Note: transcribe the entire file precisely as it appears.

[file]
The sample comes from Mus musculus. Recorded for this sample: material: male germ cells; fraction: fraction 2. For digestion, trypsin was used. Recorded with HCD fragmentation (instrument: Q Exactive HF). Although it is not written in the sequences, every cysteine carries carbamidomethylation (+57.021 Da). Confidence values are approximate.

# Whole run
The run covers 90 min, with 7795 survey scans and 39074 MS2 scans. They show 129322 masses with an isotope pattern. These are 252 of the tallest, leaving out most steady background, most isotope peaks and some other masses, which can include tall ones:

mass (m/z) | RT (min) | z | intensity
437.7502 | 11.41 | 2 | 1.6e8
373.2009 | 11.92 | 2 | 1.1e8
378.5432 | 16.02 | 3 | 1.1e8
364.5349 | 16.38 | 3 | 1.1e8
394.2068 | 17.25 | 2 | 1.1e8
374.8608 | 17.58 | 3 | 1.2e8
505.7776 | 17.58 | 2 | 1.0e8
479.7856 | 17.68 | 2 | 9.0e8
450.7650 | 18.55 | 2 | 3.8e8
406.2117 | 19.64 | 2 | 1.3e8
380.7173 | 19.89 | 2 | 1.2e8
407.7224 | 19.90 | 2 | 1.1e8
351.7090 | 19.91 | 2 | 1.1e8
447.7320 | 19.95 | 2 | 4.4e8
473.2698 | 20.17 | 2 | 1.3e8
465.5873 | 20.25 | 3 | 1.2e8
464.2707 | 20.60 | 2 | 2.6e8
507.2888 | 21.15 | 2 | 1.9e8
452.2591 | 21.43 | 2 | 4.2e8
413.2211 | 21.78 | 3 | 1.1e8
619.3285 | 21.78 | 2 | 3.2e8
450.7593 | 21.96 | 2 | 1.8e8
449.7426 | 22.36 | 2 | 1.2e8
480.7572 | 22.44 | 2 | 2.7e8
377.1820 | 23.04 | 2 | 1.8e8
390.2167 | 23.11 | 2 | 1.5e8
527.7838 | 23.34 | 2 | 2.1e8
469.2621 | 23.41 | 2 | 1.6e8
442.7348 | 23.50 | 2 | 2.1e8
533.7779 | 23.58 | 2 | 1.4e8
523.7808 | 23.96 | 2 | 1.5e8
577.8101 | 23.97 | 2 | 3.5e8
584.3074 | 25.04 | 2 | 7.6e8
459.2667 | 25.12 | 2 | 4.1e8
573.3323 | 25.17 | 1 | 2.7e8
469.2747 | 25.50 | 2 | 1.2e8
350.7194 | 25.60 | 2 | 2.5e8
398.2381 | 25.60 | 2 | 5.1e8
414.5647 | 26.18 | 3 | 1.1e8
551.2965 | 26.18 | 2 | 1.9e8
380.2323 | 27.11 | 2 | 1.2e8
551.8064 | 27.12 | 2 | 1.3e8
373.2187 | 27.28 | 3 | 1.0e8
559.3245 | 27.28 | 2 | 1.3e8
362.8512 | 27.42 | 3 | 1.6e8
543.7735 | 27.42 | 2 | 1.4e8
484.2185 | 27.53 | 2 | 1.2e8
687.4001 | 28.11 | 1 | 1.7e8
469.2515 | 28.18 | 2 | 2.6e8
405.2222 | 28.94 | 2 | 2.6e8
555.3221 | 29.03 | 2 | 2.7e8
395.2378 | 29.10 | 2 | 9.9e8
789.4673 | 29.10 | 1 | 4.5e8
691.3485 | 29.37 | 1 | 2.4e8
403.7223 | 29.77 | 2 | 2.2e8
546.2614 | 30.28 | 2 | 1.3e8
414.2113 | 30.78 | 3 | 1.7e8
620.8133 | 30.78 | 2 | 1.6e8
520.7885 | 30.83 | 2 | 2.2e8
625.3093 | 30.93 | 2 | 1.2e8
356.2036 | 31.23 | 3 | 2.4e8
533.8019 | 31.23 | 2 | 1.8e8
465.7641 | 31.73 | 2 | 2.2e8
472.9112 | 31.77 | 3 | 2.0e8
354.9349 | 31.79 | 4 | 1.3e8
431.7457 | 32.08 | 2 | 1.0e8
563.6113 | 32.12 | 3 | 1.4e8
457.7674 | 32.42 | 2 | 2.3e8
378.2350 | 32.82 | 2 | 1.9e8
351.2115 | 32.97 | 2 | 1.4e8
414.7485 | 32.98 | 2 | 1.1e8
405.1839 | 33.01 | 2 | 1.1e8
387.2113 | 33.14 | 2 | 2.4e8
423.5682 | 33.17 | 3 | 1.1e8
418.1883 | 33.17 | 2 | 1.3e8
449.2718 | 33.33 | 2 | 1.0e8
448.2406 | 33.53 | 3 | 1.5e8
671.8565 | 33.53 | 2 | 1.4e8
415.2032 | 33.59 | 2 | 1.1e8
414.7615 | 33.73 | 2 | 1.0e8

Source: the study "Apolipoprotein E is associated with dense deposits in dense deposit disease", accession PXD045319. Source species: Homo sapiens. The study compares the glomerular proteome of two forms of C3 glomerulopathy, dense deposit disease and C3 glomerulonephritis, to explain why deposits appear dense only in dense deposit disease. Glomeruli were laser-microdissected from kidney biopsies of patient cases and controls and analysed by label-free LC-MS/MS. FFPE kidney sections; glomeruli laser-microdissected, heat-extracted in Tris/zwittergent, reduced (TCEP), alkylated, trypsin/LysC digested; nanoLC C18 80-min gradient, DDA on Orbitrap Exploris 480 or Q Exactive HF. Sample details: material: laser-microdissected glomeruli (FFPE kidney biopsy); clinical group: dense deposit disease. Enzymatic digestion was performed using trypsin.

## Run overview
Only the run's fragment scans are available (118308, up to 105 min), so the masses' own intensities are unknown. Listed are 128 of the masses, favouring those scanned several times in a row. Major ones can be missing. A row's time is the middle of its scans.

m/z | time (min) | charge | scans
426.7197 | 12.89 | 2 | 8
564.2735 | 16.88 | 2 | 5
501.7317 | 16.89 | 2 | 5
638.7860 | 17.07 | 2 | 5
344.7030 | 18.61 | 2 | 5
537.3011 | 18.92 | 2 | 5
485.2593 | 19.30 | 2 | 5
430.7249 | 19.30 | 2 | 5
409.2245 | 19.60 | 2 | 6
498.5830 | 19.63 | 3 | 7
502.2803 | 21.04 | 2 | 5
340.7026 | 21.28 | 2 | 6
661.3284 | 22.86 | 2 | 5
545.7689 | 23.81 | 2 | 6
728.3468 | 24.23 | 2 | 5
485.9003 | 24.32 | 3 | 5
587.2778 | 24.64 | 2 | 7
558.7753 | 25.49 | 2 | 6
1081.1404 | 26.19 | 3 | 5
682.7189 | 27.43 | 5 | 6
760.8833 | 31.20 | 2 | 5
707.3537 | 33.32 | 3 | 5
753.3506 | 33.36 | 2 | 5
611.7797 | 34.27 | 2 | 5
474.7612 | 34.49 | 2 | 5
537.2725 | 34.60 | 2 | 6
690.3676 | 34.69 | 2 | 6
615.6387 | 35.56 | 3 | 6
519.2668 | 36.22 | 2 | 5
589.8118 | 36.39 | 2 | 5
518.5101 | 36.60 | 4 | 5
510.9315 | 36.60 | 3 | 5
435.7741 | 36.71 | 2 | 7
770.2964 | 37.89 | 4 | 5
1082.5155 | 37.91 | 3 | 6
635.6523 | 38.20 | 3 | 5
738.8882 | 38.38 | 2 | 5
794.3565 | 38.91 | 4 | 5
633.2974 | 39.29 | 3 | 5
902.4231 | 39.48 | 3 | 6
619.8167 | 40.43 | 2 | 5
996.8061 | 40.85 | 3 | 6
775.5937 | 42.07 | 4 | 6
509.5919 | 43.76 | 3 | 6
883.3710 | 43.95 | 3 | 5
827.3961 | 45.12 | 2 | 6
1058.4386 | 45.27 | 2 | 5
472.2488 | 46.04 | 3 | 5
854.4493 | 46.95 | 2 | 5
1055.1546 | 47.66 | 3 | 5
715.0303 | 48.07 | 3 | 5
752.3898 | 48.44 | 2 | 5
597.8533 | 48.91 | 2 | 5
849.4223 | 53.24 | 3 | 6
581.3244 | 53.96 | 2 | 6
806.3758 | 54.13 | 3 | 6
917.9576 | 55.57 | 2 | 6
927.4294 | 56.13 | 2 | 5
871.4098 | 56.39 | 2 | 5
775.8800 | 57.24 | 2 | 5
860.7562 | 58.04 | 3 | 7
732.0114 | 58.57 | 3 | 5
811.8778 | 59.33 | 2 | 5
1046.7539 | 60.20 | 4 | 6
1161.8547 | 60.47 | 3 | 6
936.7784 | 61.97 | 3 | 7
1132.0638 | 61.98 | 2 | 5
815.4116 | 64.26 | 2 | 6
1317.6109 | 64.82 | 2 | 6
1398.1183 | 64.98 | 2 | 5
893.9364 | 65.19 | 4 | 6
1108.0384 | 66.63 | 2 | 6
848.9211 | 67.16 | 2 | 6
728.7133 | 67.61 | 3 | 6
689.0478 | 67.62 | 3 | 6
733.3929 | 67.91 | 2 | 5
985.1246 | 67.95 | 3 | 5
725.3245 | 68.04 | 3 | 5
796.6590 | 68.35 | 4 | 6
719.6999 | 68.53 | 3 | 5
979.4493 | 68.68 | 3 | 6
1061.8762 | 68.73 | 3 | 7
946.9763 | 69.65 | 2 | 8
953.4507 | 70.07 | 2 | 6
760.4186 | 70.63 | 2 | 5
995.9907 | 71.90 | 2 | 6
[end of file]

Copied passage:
The sample comes from Mus musculus. Recorded for this sample: material: male germ cells; fraction: fraction 2. For digestion, trypsin was used. Recorded with HCD fragmentation (instrument: Q Exactive HF). Although it is not written in the sequences, every cysteine carries carbamidomethylation (+57.021 Da). Confidence values are approximate.

# Whole run
The run covers 90 min, with 7795 survey scans and 39074 MS2 scans. They show 129322 masses with an isotope pattern. These are 252 of the tallest, leaving out most steady background, most isotope peaks and some other masses, which can include tall ones:

mass (m/z) | RT (min) | z | intensity
437.7502 | 11.41 | 2 | 1.6e8
373.2009 | 11.92 | 2 | 1.1e8
378.5432 | 16.02 | 3 | 1.1e8
364.5349 | 16.38 | 3 | 1.1e8
394.2068 | 17.25 | 2 | 1.1e8
374.8608 | 17.58 | 3 | 1.2e8
505.7776 | 17.58 | 2 | 1.0e8
479.7856 | 17.68 | 2 | 9.0e8
450.7650 | 18.55 | 2 | 3.8e8
406.2117 | 19.64 | 2 | 1.3e8
380.7173 | 19.89 | 2 | 1.2e8
407.7224 | 19.90 | 2 | 1.1e8
351.7090 | 19.91 | 2 | 1.1e8
447.7320 | 19.95 | 2 | 4.4e8
473.2698 | 20.17 | 2 | 1.3e8
465.5873 | 20.25 | 3 | 1.2e8
464.2707 | 20.60 | 2 | 2.6e8
507.2888 | 21.15 | 2 | 1.9e8
452.2591 | 21.43 | 2 | 4.2e8
413.2211 | 21.78 | 3 | 1.1e8
619.3285 | 21.78 | 2 | 3.2e8
450.7593 | 21.96 | 2 | 1.8e8
449.7426 | 22.36 | 2 | 1.2e8
480.7572 | 22.44 | 2 | 2.7e8
377.1820 | 23.04 | 2 | 1.8e8
390.2167 | 23.11 | 2 | 1.5e8
527.7838 | 23.34 | 2 | 2.1e8
469.2621 | 23.41 | 2 | 1.6e8
442.7348 | 23.50 | 2 | 2.1e8
533.7779 | 23.58 | 2 | 1.4e8
523.7808 | 23.96 | 2 | 1.5e8
577.8101 | 23.97 | 2 | 3.5e8
584.3074 | 25.04 | 2 | 7.6e8
459.2667 | 25.12 | 2 | 4.1e8
573.3323 | 25.17 | 1 | 2.7e8
469.2747 | 25.50 | 2 | 1.2e8
350.7194 | 25.60 | 2 | 2.5e8
398.2381 | 25.60 | 2 | 5.1e8
414.5647 | 26.18 | 3 | 1.1e8
551.2965 | 26.18 | 2 | 1.9e8
380.2323 | 27.11 | 2 | 1.2e8
551.8064 | 27.12 | 2 | 1.3e8
373.2187 | 27.28 | 3 | 1.0e8
559.3245 | 27.28 | 2 | 1.3e8
362.8512 | 27.42 | 3 | 1.6e8
543.7735 | 27.42 | 2 | 1.4e8
484.2185 | 27.53 | 2 | 1.2e8
687.4001 | 28.11 | 1 | 1.7e8
469.2515 | 28.18 | 2 | 2.6e8
405.2222 | 28.94 | 2 | 2.6e8
555.3221 | 29.03 | 2 | 2.7e8
395.2378 | 29.10 | 2 | 9.9e8
789.4673 | 29.10 | 1 | 4.5e8
691.3485 | 29.37 | 1 | 2.4e8
403.7223 | 29.77 | 2 | 2.2e8
546.2614 | 30.28 | 2 | 1.3e8
414.2113 | 30.78 | 3 | 1.7e8
620.8133 | 30.78 | 2 | 1.6e8
520.7885 | 30.83 | 2 | 2.2e8
625.3093 | 30.93 | 2 | 1.2e8
356.2036 | 31.23 | 3 | 2.4e8
533.8019 | 31.23 | 2 | 1.8e8
465.7641 | 31.73 | 2 | 2.2e8
472.9112 | 31.77 | 3 | 2.0e8
354.9349 | 31.79 | 4 | 1.3e8
431.7457 | 32.08 | 2 | 1.0e8
563.6113 | 32.12 | 3 | 1.4e8
457.7674 | 32.42 | 2 | 2.3e8
378.2350 | 32.82 | 2 | 1.9e8
351.2115 | 32.97 | 2 | 1.4e8
414.7485 | 32.98 | 2 | 1.1e8
405.1839 | 33.01 | 2 | 1.1e8
387.2113 | 33.14 | 2 | 2.4e8
423.5682 | 33.17 | 3 | 1.1e8
418.1883 | 33.17 | 2 | 1.3e8
449.2718 | 33.33 | 2 | 1.0e8
448.2406 | 33.53 | 3 | 1.5e8
671.8565 | 33.53 | 2 | 1.4e8
415.2032 | 33.59 | 2 | 1.1e8
414.7615 | 33.73 | 2 | 1.0e8

Source: the study "Apolipoprotein E is associated with dense deposits in dense deposit disease", accession PXD045319. Source species: Homo sapiens. The study compares the glomerular proteome of two forms of C3 glomerulopathy, dense deposit disease and C3 glomerulonephritis, to explain why deposits appear dense only in dense deposit disease. Glomeruli were laser-microdissected from kidney biopsies of patient cases and controls and analysed by label-free LC-MS/MS. FFPE kidney sections; glomeruli laser-microdissected, heat-extracted in Tris/zwittergent, reduced (TCEP), alkylated, trypsin/LysC digested; nanoLC C18 80-min gradient, DDA on Orbitrap Exploris 480 or Q Exactive HF. Sample details: material: laser-microdissected glomeruli (FFPE kidney biopsy); clinical group: dense deposit disease. Enzymatic digestion was performed using trypsin.

## Run overview
Only the run's fragment scans are available (118308, up to 105 min), so the masses' own intensities are unknown. Listed are 128 of the masses, favouring those scanned several times in a row. Major ones can be missing. A row's time is the middle of its scans.

m/z | time (min) | charge | scans
426.7197 | 12.89 | 2 | 8
564.2735 | 16.88 | 2 | 5
501.7317 | 16.89 | 2 | 5
638.7860 | 17.07 | 2 | 5
344.7030 | 18.61 | 2 | 5
537.3011 | 18.92 | 2 | 5
485.2593 | 19.30 | 2 | 5
430.7249 | 19.30 | 2 | 5
409.2245 | 19.60 | 2 | 6
498.5830 | 19.63 | 3 | 7
502.2803 | 21.04 | 2 | 5
340.7026 | 21.28 | 2 | 6
661.3284 | 22.86 | 2 | 5
545.7689 | 23.81 | 2 | 6
728.3468 | 24.23 | 2 | 5
485.9003 | 24.32 | 3 | 5
587.2778 | 24.64 | 2 | 7
558.7753 | 25.49 | 2 | 6
1081.1404 | 26.19 | 3 | 5
682.7189 | 27.43 | 5 | 6
760.8833 | 31.20 | 2 | 5
707.3537 | 33.32 | 3 | 5
753.3506 | 33.36 | 2 | 5
611.7797 | 34.27 | 2 | 5
474.7612 | 34.49 | 2 | 5
537.2725 | 34.60 | 2 | 6
690.3676 | 34.69 | 2 | 6
615.6387 | 35.56 | 3 | 6
519.2668 | 36.22 | 2 | 5
589.8118 | 36.39 | 2 | 5
518.5101 | 36.60 | 4 | 5
510.9315 | 36.60 | 3 | 5
435.7741 | 36.71 | 2 | 7
770.2964 | 37.89 | 4 | 5
1082.5155 | 37.91 | 3 | 6
635.6523 | 38.20 | 3 | 5
738.8882 | 38.38 | 2 | 5
794.3565 | 38.91 | 4 | 5
633.2974 | 39.29 | 3 | 5
902.4231 | 39.48 | 3 | 6
619.8167 | 40.43 | 2 | 5
996.8061 | 40.85 | 3 | 6
775.5937 | 42.07 | 4 | 6
509.5919 | 43.76 | 3 | 6
883.3710 | 43.95 | 3 | 5
827.3961 | 45.12 | 2 | 6
1058.4386 | 45.27 | 2 | 5
472.2488 | 46.04 | 3 | 5
854.4493 | 46.95 | 2 | 5
1055.1546 | 47.66 | 3 | 5
715.0303 | 48.07 | 3 | 5
752.3898 | 48.44 | 2 | 5
597.8533 | 48.91 | 2 | 5
849.4223 | 53.24 | 3 | 6
581.3244 | 53.96 | 2 | 6
806.3758 | 54.13 | 3 | 6
917.9576 | 55.57 | 2 | 6
927.4294 | 56.13 | 2 | 5
871.4098 | 56.39 | 2 | 5
775.8800 | 57.24 | 2 | 5
860.7562 | 58.04 | 3 | 7
732.0114 | 58.57 | 3 | 5
811.8778 | 59.33 | 2 | 5
1046.7539 | 60.20 | 4 | 6
1161.8547 | 60.47 | 3 | 6
936.7784 | 61.97 | 3 | 7
1132.0638 | 61.98 | 2 | 5
815.4116 | 64.26 | 2 | 6
1317.6109 | 64.82 | 2 | 6
1398.1183 | 64.98 | 2 | 5
893.9364 | 65.19 | 4 | 6
1108.0384 | 66.63 | 2 | 6
848.9211 | 67.16 | 2 | 6
728.7133 | 67.61 | 3 | 6
689.0478 | 67.62 | 3 | 6
733.3929 | 67.91 | 2 | 5
985.1246 | 67.95 | 3 | 5
725.3245 | 68.04 | 3 | 5
796.6590 | 68.35 | 4 | 6
719.6999 | 68.53 | 3 | 5
979.4493 | 68.68 | 3 | 6
1061.8762 | 68.73 | 3 | 7
946.9763 | 69.65 | 2 | 8
953.4507 | 70.07 | 2 | 6
760.4186 | 70.63 | 2 | 5
995.9907 | 71.90 | 2 | 6